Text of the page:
Most domestic cats have a similar look, with variations in the length of their fur and the width of their faces. Orientals, however, are unique; when you see one, you know exactly what they are. They can have any one of more than 300 pattern and color combinations — more possibilities than any other breed. While Orientals were created as an offshoot of the Siamese cat breed, the latter has gently blending point colorations, or overall pale coloring with darker extremities, such as their faces, tails, ears and feet.

But Orientals don’t have points, because when they were bred from the Siamese, cats with no pointing were used. These cats have upward-slanted, almond-shaped eyes that are typically blue, green or one of each, and flared ears that sometimes seem quite out of proportion to their rather small, wedge-shaped heads.

Their bodies are longer, too, in proportion to the rest of their features, and their necks and...

By Dr. Karen Shaw Becker

It’s often recommended that cats be kept indoors to keep them safe, and it’s quite true that outdoor cats face an increased risk of injury, poisoning and human abuse and theft, as well as risks posed by wildlife, extreme temperatures, vehicle traffic and infectious agents. But keeping a cat cooped up indoors does deprive him of many joys of cat life, like watching birds go by, climbing trees, feeling the sun on his fur and experiencing beneficial grounding.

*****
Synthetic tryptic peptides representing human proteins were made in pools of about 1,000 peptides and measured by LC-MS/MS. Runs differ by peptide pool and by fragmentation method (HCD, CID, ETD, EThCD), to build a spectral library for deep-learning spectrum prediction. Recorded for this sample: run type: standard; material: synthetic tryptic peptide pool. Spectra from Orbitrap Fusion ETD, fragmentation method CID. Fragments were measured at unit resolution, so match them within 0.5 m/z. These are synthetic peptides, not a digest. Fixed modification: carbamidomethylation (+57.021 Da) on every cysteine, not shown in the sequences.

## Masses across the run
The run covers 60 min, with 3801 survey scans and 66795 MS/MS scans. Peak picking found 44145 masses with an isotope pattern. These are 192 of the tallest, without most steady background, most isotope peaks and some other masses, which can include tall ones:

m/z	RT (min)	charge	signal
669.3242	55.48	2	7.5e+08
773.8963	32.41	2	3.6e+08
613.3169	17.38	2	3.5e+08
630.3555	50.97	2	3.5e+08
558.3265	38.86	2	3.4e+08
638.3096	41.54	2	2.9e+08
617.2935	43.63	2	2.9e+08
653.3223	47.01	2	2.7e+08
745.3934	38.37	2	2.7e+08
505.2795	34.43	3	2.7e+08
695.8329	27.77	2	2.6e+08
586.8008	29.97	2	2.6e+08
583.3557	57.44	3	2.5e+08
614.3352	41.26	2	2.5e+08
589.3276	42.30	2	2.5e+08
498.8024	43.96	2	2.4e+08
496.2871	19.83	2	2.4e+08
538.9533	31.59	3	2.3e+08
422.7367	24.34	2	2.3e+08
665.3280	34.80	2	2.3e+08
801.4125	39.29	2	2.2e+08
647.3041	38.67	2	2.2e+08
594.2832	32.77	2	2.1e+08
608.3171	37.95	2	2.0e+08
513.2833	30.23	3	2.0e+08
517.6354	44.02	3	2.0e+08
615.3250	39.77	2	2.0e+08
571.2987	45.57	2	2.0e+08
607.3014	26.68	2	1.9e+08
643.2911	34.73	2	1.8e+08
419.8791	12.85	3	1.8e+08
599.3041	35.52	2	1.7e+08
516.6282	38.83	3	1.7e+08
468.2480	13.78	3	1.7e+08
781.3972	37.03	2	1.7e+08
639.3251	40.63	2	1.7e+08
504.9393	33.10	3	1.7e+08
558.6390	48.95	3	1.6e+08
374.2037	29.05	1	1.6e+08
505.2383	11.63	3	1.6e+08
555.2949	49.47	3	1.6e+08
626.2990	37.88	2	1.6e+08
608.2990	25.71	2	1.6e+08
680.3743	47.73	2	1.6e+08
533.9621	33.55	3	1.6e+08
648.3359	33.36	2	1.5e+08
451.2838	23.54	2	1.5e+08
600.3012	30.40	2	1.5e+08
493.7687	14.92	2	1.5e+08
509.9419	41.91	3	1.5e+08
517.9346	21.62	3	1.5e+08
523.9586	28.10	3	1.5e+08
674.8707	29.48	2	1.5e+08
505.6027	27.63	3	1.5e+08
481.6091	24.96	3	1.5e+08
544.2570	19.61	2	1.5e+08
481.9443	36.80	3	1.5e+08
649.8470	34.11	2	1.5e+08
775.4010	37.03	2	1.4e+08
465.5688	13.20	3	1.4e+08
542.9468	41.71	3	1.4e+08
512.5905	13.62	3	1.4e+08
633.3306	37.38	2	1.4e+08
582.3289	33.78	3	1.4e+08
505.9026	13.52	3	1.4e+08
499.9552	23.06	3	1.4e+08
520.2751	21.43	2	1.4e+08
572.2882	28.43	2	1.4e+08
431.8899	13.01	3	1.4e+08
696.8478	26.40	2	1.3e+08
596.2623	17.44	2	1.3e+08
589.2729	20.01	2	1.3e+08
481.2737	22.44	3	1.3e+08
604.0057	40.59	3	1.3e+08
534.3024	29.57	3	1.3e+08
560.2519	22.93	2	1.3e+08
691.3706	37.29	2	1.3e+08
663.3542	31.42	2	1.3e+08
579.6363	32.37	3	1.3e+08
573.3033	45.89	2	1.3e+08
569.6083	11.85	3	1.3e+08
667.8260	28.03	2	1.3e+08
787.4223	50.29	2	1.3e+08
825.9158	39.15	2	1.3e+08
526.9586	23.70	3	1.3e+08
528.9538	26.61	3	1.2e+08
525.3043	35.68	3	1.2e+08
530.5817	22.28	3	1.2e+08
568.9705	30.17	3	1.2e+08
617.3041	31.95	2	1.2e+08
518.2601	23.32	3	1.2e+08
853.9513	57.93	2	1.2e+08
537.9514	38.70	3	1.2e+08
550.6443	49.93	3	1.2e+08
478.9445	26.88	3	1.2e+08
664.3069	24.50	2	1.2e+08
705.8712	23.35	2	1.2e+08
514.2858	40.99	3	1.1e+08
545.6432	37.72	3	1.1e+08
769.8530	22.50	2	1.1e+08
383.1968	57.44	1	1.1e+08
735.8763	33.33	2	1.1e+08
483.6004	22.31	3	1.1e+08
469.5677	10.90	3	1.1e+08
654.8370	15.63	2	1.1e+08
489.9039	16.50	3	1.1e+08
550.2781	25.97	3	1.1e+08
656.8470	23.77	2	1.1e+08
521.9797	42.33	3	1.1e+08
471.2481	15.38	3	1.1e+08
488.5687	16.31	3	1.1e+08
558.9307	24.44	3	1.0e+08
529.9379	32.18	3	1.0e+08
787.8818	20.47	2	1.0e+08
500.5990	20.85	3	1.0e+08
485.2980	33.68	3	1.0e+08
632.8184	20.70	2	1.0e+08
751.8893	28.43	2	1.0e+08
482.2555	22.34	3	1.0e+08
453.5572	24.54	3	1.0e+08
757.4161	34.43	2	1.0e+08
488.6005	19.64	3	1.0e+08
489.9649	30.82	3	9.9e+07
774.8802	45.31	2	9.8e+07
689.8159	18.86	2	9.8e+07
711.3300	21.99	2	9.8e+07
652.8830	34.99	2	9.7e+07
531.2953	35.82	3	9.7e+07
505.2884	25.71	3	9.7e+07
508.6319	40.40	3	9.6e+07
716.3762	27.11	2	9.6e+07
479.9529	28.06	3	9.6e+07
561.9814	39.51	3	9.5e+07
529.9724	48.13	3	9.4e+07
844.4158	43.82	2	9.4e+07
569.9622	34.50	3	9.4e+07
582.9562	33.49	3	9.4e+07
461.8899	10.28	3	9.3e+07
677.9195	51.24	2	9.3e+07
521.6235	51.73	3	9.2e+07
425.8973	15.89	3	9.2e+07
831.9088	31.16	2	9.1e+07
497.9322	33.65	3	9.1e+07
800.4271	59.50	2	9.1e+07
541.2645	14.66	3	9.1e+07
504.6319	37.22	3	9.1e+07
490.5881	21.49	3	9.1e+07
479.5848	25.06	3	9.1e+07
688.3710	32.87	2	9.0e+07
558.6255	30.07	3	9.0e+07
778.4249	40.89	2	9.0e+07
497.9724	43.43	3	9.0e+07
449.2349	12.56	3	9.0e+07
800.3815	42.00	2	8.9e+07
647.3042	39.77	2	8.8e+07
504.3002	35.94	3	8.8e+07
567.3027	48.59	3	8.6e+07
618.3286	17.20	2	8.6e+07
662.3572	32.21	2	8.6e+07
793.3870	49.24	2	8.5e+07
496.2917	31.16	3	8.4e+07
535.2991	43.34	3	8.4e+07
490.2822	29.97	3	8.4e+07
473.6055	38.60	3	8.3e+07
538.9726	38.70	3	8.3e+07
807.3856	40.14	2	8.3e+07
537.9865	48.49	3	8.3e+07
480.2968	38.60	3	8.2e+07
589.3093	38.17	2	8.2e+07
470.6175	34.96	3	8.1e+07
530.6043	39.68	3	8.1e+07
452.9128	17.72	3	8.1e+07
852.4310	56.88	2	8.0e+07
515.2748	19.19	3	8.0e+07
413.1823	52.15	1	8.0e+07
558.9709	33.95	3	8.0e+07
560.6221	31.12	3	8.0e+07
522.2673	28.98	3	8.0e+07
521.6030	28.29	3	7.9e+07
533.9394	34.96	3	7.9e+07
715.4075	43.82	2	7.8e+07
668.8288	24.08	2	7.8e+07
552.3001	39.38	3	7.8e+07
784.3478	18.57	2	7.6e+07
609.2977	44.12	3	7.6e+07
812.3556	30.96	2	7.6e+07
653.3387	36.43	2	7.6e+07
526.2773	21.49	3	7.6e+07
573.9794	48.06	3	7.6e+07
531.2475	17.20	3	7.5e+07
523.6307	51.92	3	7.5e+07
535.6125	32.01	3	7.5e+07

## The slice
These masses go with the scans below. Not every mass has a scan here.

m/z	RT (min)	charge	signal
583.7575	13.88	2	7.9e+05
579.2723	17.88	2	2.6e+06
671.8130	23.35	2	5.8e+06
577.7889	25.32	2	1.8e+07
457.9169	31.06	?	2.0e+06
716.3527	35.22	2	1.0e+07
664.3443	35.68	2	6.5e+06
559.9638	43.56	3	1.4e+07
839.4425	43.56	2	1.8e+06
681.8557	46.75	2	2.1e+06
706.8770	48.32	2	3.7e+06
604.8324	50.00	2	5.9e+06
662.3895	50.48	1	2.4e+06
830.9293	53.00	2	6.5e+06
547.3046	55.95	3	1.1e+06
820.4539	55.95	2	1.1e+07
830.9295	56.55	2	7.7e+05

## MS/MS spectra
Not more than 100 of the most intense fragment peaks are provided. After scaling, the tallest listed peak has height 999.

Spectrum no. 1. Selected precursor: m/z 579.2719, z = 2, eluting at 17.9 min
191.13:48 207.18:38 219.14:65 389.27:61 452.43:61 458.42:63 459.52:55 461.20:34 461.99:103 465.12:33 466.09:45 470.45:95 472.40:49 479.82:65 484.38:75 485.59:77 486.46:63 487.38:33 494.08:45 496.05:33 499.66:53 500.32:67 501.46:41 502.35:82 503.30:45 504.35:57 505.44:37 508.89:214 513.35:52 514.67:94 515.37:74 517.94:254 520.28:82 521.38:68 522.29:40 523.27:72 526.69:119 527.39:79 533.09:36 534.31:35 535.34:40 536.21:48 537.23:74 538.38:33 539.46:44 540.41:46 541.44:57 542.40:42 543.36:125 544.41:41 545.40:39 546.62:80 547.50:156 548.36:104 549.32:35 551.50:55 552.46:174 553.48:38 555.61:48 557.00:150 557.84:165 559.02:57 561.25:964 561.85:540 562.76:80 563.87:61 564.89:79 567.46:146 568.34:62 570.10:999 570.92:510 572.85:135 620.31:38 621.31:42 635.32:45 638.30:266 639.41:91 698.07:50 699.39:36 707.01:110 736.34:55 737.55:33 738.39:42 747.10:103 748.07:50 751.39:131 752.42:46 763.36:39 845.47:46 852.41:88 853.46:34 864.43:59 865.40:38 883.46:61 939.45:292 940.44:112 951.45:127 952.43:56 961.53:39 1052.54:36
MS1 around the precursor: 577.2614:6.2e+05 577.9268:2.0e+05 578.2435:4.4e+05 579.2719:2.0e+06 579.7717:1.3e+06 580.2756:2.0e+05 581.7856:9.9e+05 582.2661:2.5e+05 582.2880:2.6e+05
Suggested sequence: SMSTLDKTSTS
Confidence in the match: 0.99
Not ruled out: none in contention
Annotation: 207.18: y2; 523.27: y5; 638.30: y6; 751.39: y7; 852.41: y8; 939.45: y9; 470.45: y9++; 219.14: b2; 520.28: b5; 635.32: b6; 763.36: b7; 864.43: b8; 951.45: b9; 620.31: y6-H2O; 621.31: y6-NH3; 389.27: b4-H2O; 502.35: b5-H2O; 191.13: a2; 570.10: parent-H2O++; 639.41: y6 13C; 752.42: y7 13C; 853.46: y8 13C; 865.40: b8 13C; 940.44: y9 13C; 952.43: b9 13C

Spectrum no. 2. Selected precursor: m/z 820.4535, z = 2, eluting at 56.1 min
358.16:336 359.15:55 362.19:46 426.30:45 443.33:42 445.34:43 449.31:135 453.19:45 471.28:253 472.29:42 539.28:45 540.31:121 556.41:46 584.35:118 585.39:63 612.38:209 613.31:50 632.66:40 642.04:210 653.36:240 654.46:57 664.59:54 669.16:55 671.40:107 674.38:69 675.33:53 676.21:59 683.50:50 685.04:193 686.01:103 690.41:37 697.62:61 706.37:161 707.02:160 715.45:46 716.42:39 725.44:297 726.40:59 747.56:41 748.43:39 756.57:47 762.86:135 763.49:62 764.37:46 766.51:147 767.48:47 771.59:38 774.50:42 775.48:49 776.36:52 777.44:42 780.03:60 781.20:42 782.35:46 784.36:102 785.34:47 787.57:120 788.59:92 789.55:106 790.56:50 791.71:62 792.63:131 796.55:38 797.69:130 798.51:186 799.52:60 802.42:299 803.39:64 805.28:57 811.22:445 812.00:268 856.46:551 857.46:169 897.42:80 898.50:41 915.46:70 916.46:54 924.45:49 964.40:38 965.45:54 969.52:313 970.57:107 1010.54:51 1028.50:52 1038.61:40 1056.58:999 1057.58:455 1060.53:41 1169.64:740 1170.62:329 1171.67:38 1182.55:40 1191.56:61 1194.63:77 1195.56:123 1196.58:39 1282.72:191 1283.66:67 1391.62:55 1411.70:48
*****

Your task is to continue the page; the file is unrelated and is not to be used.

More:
In a position statement released by the American Association of Feline Practitioners (AAFP), an indoor/outdoor living arrangement, in a safe environment, is described as the best for cats, with AAFP noting, “Consideration for longevity often underlies the decision to keep cats indoors. However, a lifestyle choice made with the sole intention of increasing longevity — but in an impoverished or inadequate environment for each cat in the household — is not in the cat’s best interest.”1

If letting your cat out to roam freely is dangerous, but keeping him solely indoors runs the risk of becoming boring, what’s a viable alternative that’s growing tremendously in popularity? Build a catio!

Luxury Catios Are Growing in Popularity

The U.K.’s Royal Society for the Prevention of Cruelty to Animals (RSPCA) is among those who have jumped on the catio bandwagon, recommending them as an excellent option for otherwise indoor cats. RSPCA cat welfare expert Alice Potter told The Telegraph:2

“Keeping your cat as a house...

While the human is trying to teach Sampson to return the pillow “nicely” with no game-playing, the little human in the house, Sierra, is just looking for a quiet place to study.

Newborns kittens are “fostered” by adult rats, who groom them, play with them and even snuggle with them at night. It started with a rat named Ivory and a kitten, Ebony.